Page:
In C-D pipe, it is considered that the group of solid particles that moved towards the pipe center in the upstream serves to limit liquid separation in the throat section. Furthermore, given that the associated inertial force is larger than for liquid, the group of solid particles flowing at the pipe center region does not collide with the pipe wall in the throat section, and thus passes through without being caught up in the vortex occurring in the throat. The solid particle group passing through the throat section with little loss of kinetic energy then undergoes momentum exchange with the liquid in the downstream region of the throat. As a result, it is considered that increased pressure recovery by the downstream liquid contributes the pressure drop reduction. In the ordinary case of a solid-liquid two-phase flow in a straight pipe, pressure drop occurs due to the momentum transfer from the liquid to the solid particles, but in the present case of C-D pipe, the reverse momentum transfer occurs.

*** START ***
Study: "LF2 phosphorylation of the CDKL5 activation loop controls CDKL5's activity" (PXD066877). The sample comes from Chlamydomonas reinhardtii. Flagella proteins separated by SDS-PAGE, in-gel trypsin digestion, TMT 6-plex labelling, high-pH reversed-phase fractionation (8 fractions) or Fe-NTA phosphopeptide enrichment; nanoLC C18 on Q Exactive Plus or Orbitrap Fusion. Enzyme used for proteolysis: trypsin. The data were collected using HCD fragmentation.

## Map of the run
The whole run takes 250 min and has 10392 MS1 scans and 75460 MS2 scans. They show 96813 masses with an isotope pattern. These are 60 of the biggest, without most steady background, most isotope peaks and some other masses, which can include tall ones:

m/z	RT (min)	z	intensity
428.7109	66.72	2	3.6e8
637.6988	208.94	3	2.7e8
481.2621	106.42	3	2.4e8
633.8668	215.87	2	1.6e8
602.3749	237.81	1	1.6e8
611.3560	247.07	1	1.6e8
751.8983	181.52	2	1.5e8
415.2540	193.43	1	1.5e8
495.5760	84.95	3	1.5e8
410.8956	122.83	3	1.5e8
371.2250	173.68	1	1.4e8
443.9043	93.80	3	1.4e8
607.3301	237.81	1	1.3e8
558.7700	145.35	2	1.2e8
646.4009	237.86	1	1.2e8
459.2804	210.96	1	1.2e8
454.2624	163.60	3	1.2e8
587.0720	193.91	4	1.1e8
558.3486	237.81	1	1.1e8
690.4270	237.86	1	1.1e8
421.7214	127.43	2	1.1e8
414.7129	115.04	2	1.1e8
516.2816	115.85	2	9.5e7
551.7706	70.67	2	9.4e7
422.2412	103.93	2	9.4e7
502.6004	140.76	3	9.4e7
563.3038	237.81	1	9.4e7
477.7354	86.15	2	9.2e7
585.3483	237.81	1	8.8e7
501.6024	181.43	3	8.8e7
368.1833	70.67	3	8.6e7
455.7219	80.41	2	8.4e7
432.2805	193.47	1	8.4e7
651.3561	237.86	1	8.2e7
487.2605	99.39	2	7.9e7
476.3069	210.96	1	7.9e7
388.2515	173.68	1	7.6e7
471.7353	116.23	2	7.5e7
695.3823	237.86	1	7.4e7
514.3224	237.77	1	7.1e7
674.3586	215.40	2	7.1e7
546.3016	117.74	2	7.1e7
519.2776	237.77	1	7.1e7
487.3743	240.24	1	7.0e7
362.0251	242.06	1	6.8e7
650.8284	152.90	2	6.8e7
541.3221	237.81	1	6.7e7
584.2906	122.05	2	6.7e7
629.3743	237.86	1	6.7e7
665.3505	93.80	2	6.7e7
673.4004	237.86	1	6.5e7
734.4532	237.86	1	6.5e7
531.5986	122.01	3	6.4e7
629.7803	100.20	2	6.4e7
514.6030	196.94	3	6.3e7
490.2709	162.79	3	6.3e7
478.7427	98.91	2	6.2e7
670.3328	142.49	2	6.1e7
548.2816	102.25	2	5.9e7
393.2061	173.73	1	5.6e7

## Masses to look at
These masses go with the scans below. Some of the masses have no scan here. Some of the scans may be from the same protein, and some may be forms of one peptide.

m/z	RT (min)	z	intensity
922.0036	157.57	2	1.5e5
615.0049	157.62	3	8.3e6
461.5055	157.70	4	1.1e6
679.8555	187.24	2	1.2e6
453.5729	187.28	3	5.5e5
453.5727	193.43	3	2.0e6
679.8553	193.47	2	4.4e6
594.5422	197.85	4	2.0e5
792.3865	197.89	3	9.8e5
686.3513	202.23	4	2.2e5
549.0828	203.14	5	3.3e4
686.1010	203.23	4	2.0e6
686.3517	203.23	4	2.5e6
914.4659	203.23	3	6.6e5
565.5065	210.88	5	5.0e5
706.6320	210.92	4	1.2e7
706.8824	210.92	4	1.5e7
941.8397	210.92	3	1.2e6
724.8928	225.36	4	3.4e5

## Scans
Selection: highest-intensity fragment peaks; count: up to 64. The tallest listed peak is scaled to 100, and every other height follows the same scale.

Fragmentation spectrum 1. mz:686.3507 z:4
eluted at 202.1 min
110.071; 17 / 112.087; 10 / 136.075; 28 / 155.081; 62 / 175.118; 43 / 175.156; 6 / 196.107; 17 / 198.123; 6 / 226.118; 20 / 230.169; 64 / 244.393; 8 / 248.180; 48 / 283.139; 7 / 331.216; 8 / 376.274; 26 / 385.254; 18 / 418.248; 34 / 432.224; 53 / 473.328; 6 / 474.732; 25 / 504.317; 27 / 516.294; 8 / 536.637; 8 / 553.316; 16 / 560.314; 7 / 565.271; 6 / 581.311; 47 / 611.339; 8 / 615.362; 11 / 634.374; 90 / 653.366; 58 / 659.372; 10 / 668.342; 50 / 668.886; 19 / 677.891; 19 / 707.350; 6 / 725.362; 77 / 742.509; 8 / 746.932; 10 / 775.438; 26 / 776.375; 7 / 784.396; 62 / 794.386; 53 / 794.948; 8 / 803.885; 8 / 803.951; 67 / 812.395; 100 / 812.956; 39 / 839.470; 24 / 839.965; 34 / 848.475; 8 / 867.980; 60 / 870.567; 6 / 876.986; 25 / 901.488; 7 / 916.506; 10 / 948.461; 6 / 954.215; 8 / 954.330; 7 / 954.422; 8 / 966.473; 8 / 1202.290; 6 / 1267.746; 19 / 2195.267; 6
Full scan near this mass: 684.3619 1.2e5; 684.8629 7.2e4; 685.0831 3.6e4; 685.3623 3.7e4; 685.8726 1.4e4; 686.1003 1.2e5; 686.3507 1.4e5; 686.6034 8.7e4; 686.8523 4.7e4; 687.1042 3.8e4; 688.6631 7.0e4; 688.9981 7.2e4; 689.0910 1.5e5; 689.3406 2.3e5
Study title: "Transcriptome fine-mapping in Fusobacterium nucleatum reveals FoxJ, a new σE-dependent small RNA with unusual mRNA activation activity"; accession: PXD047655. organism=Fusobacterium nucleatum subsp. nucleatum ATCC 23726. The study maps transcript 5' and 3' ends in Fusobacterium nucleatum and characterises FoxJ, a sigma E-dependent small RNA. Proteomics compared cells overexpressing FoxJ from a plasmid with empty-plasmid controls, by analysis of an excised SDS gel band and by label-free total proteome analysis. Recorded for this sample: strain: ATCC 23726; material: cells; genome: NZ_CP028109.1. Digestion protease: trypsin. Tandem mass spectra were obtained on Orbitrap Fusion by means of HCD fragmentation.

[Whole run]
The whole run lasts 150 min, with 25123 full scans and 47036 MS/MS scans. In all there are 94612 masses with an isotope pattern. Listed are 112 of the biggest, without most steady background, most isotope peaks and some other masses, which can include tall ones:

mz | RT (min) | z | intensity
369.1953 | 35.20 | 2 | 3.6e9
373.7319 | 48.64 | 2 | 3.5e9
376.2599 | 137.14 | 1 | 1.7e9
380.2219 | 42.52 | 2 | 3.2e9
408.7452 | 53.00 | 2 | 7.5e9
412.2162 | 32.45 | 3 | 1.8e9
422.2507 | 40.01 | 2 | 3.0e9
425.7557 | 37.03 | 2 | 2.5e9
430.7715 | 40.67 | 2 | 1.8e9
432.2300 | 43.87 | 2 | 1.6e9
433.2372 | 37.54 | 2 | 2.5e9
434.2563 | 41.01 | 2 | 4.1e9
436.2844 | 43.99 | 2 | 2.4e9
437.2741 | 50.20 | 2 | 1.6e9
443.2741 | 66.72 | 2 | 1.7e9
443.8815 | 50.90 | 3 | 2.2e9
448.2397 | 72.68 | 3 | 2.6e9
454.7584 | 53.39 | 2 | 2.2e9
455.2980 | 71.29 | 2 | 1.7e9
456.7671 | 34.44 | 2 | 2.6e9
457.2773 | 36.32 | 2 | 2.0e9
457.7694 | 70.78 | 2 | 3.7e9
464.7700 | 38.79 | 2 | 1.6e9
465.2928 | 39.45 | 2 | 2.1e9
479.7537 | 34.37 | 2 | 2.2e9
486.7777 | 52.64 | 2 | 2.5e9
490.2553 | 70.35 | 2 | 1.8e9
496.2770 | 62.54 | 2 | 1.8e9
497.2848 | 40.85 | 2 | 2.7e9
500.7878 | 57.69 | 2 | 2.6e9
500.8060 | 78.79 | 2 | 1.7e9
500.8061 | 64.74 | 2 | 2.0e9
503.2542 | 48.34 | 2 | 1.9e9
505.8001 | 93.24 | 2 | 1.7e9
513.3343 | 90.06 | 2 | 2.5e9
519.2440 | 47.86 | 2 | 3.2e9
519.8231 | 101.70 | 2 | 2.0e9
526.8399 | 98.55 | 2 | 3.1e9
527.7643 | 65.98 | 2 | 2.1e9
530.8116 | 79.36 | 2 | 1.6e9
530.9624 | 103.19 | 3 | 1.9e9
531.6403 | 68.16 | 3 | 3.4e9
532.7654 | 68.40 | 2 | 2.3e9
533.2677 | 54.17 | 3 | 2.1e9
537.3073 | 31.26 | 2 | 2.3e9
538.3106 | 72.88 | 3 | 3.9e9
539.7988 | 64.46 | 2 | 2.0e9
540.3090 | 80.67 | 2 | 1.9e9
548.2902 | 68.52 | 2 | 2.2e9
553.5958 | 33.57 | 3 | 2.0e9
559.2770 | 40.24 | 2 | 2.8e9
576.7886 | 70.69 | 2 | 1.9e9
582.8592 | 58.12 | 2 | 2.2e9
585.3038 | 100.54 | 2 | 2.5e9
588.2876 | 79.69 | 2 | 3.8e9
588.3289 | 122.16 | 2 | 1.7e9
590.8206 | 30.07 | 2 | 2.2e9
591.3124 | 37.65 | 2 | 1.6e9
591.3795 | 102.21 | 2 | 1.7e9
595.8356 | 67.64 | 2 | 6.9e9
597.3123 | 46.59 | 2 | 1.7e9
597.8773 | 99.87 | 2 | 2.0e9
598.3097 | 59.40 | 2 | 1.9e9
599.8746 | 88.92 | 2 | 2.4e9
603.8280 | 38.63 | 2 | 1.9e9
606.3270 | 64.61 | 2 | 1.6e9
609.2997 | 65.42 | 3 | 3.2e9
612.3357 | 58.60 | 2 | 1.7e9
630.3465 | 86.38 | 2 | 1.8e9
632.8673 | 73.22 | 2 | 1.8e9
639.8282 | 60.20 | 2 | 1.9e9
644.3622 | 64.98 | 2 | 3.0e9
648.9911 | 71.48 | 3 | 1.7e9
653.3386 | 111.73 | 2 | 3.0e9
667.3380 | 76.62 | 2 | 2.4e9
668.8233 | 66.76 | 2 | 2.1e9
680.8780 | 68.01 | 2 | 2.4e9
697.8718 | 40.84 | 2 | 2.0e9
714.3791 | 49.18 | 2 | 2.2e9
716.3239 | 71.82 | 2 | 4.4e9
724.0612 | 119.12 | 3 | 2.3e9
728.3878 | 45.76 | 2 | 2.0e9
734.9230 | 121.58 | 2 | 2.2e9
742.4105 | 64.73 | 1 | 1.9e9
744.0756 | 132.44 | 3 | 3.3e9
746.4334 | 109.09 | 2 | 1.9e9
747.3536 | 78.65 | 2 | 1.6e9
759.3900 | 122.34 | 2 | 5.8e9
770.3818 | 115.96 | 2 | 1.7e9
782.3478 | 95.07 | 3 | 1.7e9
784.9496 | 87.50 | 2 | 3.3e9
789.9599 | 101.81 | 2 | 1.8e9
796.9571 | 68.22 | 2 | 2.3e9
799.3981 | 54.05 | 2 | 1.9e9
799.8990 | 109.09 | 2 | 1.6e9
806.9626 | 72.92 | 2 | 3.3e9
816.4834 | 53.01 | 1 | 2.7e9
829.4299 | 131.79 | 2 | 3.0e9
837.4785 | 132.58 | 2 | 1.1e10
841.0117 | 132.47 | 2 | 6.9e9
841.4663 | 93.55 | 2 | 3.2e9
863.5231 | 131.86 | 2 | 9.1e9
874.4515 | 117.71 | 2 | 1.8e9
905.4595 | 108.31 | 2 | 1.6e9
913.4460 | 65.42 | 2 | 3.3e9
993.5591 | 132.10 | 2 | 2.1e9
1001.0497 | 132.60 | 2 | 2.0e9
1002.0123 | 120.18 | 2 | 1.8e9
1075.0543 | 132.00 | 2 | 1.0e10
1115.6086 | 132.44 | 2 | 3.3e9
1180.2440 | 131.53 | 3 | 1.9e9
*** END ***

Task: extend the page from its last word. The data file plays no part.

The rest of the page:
In order to confirm this momentum exchange between the solid particles and the liquid, the velocity distribution of the solid particles obtained from the PIV results at the points (a), (b), and (e) is shown in the figure below . Taking the pipe downstream portion immediately after the throat section as Region A (section length of 0-14 mm), and the subsequent pipe downstream portion as Region B (14-28 mm), the upstream, midstream, and downstream flow velocity distributions are respectively presented.
In Region A at the point (a), the flow velocity at the pipe center is greater with respect to the midstream than for the upstream or downstream, because the flow area in the midstream region is narrower due to the vortex formed by the liquid as indicated in the figure of particle path line (a). In Region B, as the flow progresses from upstream to midstream, and then to downstream, the velocity distribution becomes flatter, with the flow velocity becoming smaller and momentum exchange with the liquid being observed.